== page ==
These in-their-own-words pieces are told to Patricia Lane and co-edited with input from the interviewee for the purpose of brevity.
Taylor Quinn feeds millions in the Global South while redesigning food systems.
This 30-year-old North Vancouverite started and runs Tailored Food with a goal of ending hunger by 2030 by supporting local entrepreneurs to provide nutritious, delicious, affordable food from local producers.
Tell us about your work.
We support small entrepreneurs in their communities in Liberia, Congo, Mozambique, Cameroon and Ethiopia to identify foods people want to eat, source them locally and enhance their nutritional content. For example, Congolese grandmothers shared a 100-year-old recipe for protein-rich snack bars that had never before been commercially produced. In partnership with the United Nations World Food Program, we enhanced its nutritional profile and sourced the ingredients from small farmers. Hip-hop artists, football players and other influencers promoted it as “cool food.” Today, 16 different women-run worker co-operatives distribute 70,000 bars a month to some of the lowest-income people.
In Mozambique, peanut butter is wildly popular but a luxury. We helped set up a manufacturing facility and entrepreneurs now sell locally sourced and affordable peanut butter to families struggling with malnutrition.
We also provide consulting and other kinds of support in other countries and I helped set up a department in the United Nations World Food Program to scale up our ideas.
How did you get started?
Taylor Quinn is the CEO of Tailored Food, a social enterprise consultancy that partners with food entrepreneurs, farmers and market vendors to ensure nutritious and delicious low-cost food is available to families suffering from malnutrition.
In 2016, I was in Liberia working on another project, but I was always curious. I often met with others to learn more about how I could be helpful in other ways. Dr. Jude, a pediatrician, told me he was frustrated that while he could feed the long lines of starving children outside his office with the resources provided by the United Nations and the Red Cross, they would go home to starve again. Could I address the problem at its source?
I began asking people what they wanted to eat, what their ideas were about nutrition and what were their biggest challenges in finding nutritious food. We started in Liberia, where in partnership with Kawadah Farms, we developed a recipe for cassava porridge and have distributed over one million meals. The lessons we learned are now applied with great effect in many other places.
How do you do your research?
One of my main ways is just to start running through the country and talking with people I meet on the way. It is not wise or indeed possible to find the answers to these questions through official channels because the people we are trying to feed live outside the mainstream economy. Official data on food industry trends is difficult to come by. We talk to people.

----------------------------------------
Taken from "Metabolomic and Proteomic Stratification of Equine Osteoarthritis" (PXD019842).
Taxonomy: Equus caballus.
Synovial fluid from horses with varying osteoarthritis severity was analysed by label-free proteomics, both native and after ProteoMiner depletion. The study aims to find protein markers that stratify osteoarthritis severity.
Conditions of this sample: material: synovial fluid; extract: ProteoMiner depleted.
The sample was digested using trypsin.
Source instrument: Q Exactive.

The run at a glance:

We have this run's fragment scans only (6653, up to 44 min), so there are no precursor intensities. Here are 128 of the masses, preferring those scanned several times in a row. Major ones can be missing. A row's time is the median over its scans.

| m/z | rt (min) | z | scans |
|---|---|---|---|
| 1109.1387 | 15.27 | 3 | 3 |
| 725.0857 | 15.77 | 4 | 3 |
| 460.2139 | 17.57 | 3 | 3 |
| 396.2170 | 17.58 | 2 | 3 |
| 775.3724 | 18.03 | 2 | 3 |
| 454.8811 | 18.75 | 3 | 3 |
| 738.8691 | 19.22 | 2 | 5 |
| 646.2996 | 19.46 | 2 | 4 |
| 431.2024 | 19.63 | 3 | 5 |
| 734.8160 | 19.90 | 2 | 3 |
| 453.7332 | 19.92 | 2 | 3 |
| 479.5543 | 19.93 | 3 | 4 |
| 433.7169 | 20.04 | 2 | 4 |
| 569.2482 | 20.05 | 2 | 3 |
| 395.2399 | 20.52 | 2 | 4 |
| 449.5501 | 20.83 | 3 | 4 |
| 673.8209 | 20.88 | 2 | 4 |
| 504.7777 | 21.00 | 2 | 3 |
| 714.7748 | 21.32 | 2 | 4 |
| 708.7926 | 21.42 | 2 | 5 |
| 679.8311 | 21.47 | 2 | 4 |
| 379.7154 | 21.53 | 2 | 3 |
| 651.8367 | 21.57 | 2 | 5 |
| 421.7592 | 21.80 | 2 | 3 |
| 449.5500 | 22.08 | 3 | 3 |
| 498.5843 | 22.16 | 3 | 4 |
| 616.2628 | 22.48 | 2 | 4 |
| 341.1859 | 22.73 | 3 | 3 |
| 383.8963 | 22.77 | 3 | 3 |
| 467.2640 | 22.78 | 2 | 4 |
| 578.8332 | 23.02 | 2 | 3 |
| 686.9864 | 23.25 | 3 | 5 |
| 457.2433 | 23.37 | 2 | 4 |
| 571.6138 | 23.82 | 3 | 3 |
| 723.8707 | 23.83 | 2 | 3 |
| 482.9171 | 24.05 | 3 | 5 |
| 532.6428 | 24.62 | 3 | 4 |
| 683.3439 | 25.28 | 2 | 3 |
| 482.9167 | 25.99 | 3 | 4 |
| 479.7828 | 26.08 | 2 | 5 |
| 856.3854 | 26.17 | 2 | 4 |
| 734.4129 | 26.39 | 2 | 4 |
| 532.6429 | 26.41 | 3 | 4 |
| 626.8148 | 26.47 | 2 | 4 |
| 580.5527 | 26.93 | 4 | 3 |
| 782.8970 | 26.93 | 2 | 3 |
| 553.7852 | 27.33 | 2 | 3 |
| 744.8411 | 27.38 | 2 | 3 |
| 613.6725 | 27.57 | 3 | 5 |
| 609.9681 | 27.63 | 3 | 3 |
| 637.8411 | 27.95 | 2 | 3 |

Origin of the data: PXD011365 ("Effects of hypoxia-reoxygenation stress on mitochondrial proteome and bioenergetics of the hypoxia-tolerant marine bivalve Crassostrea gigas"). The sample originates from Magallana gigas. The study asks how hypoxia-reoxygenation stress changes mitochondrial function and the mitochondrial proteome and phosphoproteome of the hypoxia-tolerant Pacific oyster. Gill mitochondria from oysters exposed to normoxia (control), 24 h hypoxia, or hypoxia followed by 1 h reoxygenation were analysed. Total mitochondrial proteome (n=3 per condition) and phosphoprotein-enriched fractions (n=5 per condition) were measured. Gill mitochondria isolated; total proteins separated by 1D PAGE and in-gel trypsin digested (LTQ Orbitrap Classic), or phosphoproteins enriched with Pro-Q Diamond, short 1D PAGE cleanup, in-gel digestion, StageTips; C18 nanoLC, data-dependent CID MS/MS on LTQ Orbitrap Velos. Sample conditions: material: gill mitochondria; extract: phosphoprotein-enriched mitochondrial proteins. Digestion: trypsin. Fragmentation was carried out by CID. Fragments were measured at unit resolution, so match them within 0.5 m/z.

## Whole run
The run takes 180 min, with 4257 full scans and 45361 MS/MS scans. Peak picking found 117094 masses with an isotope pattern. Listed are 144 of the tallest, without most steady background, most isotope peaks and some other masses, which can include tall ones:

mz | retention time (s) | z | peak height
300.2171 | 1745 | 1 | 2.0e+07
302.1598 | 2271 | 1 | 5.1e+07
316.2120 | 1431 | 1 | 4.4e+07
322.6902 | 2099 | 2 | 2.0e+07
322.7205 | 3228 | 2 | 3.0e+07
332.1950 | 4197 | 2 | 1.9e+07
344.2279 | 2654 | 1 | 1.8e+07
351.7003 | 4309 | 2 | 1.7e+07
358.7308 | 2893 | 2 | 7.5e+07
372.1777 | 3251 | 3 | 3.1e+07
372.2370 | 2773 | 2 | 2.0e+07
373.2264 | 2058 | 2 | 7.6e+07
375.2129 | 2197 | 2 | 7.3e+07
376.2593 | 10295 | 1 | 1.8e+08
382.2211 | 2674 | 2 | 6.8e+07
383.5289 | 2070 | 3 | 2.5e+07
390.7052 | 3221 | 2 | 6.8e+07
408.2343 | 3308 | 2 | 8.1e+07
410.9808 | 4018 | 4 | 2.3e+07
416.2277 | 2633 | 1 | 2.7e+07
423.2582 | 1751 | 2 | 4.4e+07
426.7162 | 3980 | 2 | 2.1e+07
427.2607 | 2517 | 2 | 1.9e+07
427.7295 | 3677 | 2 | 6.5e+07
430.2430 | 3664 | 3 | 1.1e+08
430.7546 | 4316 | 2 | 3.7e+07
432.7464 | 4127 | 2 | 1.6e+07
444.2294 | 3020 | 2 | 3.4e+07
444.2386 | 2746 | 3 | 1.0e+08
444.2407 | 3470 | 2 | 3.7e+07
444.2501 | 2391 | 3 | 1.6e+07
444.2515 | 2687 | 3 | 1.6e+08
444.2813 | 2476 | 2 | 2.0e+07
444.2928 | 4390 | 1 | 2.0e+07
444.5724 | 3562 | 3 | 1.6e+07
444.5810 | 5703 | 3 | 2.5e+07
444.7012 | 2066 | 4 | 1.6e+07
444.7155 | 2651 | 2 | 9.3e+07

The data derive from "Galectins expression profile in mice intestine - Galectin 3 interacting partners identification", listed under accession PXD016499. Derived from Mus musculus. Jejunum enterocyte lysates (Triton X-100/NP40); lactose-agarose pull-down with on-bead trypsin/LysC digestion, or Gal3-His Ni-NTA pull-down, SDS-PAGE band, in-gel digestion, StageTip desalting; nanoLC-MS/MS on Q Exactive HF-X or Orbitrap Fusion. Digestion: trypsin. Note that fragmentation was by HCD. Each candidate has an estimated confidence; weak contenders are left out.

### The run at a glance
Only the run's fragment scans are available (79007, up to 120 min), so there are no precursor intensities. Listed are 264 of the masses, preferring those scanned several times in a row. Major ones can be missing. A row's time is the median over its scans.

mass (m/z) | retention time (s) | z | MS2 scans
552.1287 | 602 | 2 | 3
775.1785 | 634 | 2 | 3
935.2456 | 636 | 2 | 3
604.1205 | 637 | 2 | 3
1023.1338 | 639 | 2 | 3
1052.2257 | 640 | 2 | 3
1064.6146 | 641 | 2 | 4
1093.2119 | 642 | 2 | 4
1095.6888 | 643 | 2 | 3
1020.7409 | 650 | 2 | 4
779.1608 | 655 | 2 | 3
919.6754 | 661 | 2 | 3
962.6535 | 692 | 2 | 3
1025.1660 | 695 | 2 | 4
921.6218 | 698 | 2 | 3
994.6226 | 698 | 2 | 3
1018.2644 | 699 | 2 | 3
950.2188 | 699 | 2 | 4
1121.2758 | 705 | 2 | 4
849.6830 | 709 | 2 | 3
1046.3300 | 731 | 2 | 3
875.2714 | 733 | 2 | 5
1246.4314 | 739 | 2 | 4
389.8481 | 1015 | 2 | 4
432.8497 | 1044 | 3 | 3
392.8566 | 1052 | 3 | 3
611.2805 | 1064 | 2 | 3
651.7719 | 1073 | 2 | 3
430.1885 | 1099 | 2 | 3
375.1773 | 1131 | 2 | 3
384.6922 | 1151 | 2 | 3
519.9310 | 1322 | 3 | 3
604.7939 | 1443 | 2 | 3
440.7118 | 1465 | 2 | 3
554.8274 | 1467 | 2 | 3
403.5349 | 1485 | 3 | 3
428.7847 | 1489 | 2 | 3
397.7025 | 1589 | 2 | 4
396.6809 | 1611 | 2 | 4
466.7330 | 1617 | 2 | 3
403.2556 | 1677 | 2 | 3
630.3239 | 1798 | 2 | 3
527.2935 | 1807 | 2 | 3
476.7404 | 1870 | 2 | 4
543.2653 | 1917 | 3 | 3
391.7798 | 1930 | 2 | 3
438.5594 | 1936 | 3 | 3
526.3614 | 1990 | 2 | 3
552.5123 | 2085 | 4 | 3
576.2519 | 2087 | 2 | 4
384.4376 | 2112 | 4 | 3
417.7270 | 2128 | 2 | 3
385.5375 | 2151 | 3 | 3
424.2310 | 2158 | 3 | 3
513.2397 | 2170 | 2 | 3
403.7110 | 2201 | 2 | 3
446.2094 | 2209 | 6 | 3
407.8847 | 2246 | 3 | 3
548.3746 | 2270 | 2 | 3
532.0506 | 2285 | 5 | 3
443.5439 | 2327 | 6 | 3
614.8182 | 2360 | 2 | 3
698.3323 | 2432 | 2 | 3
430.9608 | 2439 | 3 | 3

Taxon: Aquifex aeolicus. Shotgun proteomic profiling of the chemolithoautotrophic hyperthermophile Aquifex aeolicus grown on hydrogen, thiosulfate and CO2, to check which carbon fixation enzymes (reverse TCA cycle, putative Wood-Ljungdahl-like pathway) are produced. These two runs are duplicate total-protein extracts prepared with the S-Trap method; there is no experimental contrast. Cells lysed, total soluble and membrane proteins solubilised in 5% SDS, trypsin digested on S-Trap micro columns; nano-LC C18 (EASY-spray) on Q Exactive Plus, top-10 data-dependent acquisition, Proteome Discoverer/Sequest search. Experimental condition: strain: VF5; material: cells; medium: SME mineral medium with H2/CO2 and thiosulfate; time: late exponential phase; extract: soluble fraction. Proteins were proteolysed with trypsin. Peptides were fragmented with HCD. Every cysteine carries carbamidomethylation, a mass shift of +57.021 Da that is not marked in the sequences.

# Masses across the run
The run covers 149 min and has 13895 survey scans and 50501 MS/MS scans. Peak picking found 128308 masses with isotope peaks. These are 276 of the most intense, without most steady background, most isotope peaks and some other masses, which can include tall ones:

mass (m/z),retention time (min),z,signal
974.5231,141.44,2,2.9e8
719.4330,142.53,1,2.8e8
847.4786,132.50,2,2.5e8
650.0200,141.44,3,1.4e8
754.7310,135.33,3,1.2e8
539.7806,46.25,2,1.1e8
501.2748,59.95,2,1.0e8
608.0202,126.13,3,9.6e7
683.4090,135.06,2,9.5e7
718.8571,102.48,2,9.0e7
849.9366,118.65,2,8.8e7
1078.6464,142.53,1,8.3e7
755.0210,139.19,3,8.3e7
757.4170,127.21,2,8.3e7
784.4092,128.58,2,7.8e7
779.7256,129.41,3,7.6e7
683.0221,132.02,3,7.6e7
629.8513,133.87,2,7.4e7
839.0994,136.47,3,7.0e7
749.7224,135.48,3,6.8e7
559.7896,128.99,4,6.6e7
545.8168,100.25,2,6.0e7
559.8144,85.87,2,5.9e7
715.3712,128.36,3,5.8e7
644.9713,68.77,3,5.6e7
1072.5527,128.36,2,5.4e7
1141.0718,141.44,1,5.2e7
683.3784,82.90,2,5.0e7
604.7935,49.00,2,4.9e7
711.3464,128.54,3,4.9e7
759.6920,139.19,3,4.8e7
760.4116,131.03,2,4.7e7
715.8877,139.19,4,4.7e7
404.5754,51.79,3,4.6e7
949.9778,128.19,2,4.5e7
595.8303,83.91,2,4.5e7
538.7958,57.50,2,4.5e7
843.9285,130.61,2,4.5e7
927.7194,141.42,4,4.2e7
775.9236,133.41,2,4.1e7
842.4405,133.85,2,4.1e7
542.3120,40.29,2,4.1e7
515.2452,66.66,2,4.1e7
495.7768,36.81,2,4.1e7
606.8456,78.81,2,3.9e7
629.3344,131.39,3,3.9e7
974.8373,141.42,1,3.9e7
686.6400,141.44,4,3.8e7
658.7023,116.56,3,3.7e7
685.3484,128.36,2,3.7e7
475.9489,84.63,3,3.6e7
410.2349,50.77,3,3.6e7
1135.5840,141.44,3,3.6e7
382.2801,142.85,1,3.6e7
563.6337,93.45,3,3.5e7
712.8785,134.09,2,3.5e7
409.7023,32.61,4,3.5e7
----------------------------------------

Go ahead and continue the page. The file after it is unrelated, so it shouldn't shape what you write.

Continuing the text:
How does your work support you financially?
I could make much more doing other things, but I can support myself and my family and pay our small team from grants and consulting. Our long-term funding model is to ask entrepreneurs we support to pay us a percentage of their income once they are on their feet. We make more if they are doing better.
What makes your work hard?
The unfairness. A mom in Cameroon should have just as much right to feed her children well as my mom. We work best in countries where the informal economy dominates and where larger food and agriculture businesses struggle to operate. It is challenging for us to compete in more formal economies when, for example, Kellogg's 3,000 sales representatives in Nigeria tell mothers Cocoa Puffs are nutritious. The food system works well for the companies that are experiencing record-setting profits. It is broken for the families unable to access affordable, nourishing food.
What do you see if we get this right?
The Global North’s corporate domination does not govern the more complex economies where we work. We hope to expand the idea that locally grown and produced, nutritious, delicious, culturally appropriate food can be available to everyone, everywhere.
Tell us about your background
I grew up in an ethnically and economically diverse neighbourhood. I knew other kids who struggled with English and whose ideas about food, culture and religion were different from mine. That seemed normal to me. My best friend in high school was an Ismaili from Kenya and we went to meet her family and do some volunteering there when I was 16. I had been a bit of a hustler — buying more chips and pop than I wanted at the local store and reselling them at a higher price to my friends or providing loans and making a bit of interest in return. After that trip, I turned that energy to working for fairness in the world, but my entrepreneurial spirit stayed with me.
Do you have any advice for other young people?
It can be powerful to be outside demanding change, but at some point, the door will open. Learn how to step in to build a better world.
What would you like to say to older readers?
How can you use your money, your time, your conversations, your vote, your voice, your decisions about what to buy, how to remodel your home or where you will travel to disrupt business as usual?